Stable budget means California will pay less to borrow
by Brian Leubitz
For several years now, California has languished at the bottom of the barrel of the credit ratings of the states. However, today S&P upgraded our credit rating, leaving Illinois fully behind us. (Though that state had previously slipped behind us in Moody's rating) Illinois is still facing some big issues as they struggle to pull themselves out of a similar morass as California experienced a few years ago.
Standard & Poor's Ratings Services on Thursday raised California's credit rating from "A-" to "A" the long-term ratings on much of California's bond debt. The upgrade covers $73.1 billion in general obligation bonds and $1.9 billion in Proposition 1A bonds. ...
The ratings agency's commentary said the "upgrades reflect our view of California's improved fiscal condition and cash position, and the state's projections of a structurally balanced budget through at least the next several years." (Sac Biz Journal)
That being said, our state was never really a threat to default. Our constitution specifically forbids it, and Bill Lockyer has pointed this out many, many times.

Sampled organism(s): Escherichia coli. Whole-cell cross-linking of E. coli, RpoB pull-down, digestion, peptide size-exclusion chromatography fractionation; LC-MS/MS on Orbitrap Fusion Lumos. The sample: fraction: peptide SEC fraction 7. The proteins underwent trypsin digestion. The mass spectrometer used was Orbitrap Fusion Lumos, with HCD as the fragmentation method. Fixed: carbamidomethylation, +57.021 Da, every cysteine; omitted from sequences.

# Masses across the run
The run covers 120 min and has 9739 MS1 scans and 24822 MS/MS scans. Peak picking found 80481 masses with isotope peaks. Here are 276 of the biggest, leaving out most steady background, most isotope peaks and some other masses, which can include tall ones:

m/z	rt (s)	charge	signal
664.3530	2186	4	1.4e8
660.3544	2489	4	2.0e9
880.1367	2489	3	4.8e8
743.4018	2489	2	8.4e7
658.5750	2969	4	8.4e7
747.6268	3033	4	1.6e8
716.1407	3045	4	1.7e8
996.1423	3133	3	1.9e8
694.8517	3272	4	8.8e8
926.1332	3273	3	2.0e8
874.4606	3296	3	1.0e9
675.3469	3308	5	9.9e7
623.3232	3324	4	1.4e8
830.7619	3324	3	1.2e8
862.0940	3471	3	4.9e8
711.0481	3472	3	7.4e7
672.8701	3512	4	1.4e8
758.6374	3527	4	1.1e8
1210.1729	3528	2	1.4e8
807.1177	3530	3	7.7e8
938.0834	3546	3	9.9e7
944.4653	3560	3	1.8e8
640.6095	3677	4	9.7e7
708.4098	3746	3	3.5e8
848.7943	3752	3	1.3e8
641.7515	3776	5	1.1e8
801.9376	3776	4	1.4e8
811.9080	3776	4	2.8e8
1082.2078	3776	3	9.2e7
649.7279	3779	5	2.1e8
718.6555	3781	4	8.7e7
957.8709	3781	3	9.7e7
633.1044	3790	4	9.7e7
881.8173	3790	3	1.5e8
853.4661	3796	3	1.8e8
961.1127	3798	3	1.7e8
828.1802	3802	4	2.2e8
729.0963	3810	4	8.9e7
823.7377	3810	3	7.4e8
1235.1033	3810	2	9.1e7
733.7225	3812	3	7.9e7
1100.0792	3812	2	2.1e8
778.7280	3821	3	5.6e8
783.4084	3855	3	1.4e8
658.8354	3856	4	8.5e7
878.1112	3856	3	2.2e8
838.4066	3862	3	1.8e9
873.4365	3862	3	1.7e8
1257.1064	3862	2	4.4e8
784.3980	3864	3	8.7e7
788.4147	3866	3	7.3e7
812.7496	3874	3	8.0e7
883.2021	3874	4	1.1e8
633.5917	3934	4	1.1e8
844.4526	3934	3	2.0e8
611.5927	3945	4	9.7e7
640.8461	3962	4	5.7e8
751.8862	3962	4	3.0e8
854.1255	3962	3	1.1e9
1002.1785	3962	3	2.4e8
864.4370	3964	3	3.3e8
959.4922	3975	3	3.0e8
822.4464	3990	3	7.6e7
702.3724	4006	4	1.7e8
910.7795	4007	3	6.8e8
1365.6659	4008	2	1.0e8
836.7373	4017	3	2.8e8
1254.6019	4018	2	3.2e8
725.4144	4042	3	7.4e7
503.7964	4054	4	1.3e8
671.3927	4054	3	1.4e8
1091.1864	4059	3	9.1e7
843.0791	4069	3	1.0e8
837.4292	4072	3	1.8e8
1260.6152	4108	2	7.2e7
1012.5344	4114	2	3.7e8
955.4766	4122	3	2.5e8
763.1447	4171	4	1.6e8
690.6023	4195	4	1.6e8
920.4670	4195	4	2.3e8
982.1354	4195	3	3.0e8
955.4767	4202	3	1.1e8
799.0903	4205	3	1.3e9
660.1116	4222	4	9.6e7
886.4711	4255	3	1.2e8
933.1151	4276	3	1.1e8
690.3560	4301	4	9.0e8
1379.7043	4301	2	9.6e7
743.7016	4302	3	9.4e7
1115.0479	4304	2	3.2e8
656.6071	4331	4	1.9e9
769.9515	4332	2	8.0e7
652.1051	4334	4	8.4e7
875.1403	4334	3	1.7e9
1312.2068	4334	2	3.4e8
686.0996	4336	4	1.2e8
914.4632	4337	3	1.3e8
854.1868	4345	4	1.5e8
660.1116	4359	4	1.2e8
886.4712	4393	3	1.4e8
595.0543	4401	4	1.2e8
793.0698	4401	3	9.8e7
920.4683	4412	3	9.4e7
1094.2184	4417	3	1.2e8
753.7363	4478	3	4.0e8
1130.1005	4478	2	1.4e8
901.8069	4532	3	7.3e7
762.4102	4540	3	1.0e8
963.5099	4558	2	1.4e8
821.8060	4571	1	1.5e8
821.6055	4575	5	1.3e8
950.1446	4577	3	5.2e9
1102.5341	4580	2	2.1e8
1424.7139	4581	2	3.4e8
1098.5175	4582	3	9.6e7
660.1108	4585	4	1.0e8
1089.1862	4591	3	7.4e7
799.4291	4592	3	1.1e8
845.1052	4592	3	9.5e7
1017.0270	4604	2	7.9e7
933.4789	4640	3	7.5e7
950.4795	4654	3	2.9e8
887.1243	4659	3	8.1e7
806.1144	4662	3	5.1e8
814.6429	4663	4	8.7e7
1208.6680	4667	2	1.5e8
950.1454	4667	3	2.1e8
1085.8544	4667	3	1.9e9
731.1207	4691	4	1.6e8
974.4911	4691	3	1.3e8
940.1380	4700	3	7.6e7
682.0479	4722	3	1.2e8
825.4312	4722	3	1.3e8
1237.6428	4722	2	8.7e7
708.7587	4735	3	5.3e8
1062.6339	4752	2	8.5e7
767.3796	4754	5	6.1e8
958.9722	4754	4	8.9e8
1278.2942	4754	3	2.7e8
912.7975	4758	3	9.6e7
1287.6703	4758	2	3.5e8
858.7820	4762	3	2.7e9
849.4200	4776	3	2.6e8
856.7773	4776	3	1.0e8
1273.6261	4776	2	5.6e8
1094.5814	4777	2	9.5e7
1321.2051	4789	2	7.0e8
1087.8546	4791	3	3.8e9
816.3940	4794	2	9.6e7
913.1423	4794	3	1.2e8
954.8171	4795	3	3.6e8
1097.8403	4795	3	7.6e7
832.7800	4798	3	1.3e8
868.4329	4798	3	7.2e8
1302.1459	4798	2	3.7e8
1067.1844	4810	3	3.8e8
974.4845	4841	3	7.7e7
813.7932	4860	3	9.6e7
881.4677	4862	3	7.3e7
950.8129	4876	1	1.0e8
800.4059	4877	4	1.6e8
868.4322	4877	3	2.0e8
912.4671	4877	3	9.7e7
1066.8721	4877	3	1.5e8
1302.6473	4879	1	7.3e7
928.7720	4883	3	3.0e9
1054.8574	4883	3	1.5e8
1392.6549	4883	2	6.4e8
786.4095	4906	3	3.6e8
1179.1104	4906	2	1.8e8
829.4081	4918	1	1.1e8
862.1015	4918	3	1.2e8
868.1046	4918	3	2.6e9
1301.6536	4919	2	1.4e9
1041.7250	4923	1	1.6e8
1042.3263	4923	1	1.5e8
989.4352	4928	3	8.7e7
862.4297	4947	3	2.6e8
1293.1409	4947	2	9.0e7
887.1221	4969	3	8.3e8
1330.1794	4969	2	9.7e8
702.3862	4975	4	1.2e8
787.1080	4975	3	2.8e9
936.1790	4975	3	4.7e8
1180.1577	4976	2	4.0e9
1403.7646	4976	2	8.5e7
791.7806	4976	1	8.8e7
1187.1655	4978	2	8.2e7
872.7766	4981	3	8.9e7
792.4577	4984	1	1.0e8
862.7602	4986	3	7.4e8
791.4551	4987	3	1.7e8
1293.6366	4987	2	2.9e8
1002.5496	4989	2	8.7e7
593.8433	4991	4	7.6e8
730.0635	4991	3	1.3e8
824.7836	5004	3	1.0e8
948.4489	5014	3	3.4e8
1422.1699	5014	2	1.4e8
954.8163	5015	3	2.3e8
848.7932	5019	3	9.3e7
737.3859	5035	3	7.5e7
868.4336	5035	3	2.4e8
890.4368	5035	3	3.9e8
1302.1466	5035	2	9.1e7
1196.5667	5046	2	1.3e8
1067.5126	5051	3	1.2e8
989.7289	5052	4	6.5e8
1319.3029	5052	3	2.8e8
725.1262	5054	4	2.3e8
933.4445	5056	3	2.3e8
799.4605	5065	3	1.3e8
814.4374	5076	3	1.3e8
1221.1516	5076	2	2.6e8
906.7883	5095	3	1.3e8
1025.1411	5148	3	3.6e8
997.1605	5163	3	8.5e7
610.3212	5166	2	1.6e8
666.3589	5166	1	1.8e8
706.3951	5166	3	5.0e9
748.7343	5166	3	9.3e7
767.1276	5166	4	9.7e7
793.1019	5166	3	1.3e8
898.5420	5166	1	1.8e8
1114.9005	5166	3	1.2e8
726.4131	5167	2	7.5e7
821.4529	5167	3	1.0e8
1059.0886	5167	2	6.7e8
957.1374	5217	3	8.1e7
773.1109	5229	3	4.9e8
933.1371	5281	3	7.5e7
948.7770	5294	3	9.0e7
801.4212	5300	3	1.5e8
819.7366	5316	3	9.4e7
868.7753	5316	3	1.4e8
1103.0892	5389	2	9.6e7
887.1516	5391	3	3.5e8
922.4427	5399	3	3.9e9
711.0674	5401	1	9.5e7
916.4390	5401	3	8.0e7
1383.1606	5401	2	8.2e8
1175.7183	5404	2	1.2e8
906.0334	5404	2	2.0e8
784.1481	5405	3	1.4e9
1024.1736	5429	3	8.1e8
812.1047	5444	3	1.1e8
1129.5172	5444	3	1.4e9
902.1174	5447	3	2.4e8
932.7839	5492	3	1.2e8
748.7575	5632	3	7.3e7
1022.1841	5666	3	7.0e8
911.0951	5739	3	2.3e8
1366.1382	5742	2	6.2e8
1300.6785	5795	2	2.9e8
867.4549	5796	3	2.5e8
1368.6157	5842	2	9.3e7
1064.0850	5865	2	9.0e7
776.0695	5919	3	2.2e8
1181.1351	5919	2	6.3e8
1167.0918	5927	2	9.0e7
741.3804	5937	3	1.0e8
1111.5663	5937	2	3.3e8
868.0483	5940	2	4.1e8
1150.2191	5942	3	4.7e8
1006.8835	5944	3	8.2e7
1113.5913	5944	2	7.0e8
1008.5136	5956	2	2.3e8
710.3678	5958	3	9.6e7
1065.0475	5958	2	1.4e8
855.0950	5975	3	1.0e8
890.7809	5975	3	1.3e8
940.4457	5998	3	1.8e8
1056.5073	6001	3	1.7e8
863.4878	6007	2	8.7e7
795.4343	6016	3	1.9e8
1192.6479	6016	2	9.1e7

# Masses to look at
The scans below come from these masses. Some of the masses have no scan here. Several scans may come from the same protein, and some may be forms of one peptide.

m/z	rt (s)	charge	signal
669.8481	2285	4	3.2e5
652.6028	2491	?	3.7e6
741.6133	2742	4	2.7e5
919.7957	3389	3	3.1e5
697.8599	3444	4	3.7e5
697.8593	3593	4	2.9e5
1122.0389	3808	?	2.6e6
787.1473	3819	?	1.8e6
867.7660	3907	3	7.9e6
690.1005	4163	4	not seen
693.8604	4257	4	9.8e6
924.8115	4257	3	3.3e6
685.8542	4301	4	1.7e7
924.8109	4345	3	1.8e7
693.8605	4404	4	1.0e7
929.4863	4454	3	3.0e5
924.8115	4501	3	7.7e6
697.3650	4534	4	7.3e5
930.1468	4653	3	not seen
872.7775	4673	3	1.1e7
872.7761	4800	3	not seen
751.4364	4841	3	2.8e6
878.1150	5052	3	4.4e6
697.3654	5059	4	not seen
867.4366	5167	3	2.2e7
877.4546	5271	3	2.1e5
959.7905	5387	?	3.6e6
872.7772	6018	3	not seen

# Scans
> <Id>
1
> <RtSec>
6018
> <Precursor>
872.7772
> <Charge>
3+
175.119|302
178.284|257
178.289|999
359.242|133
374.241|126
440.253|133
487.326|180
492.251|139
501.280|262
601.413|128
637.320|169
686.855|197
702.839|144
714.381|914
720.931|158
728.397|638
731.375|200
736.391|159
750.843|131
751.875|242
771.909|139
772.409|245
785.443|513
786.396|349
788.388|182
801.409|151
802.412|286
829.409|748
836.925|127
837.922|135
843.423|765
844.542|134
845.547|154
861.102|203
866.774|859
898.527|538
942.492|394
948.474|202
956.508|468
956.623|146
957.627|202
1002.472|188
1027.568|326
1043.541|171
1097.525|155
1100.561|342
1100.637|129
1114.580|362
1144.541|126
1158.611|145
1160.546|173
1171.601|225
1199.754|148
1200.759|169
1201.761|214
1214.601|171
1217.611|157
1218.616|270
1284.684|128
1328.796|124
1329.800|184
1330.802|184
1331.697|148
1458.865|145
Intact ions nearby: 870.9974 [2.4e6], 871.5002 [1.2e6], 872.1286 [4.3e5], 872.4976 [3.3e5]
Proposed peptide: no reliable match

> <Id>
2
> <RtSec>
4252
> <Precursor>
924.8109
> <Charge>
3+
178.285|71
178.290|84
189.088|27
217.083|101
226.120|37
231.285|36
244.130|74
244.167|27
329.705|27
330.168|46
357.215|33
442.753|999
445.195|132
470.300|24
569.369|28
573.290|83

California has never failed to make its bond payments on time and in full, not even during the Depression. And there is no chance we will smudge that pristine record.
Payment of debt service is constitutionally protected, with bond payments required even when the state is operating without a budget. Debt service has second call on general fund dollars, right behind education. Under the California Constitution, making sure bond investors get their money is a higher priority than providing healthcare to kids, protecting the environment and keeping our communities safe.(LA Times)
These words are just as true now as when they were first published in 2010. Yet, hey, now we're getting upgraded, so hooray?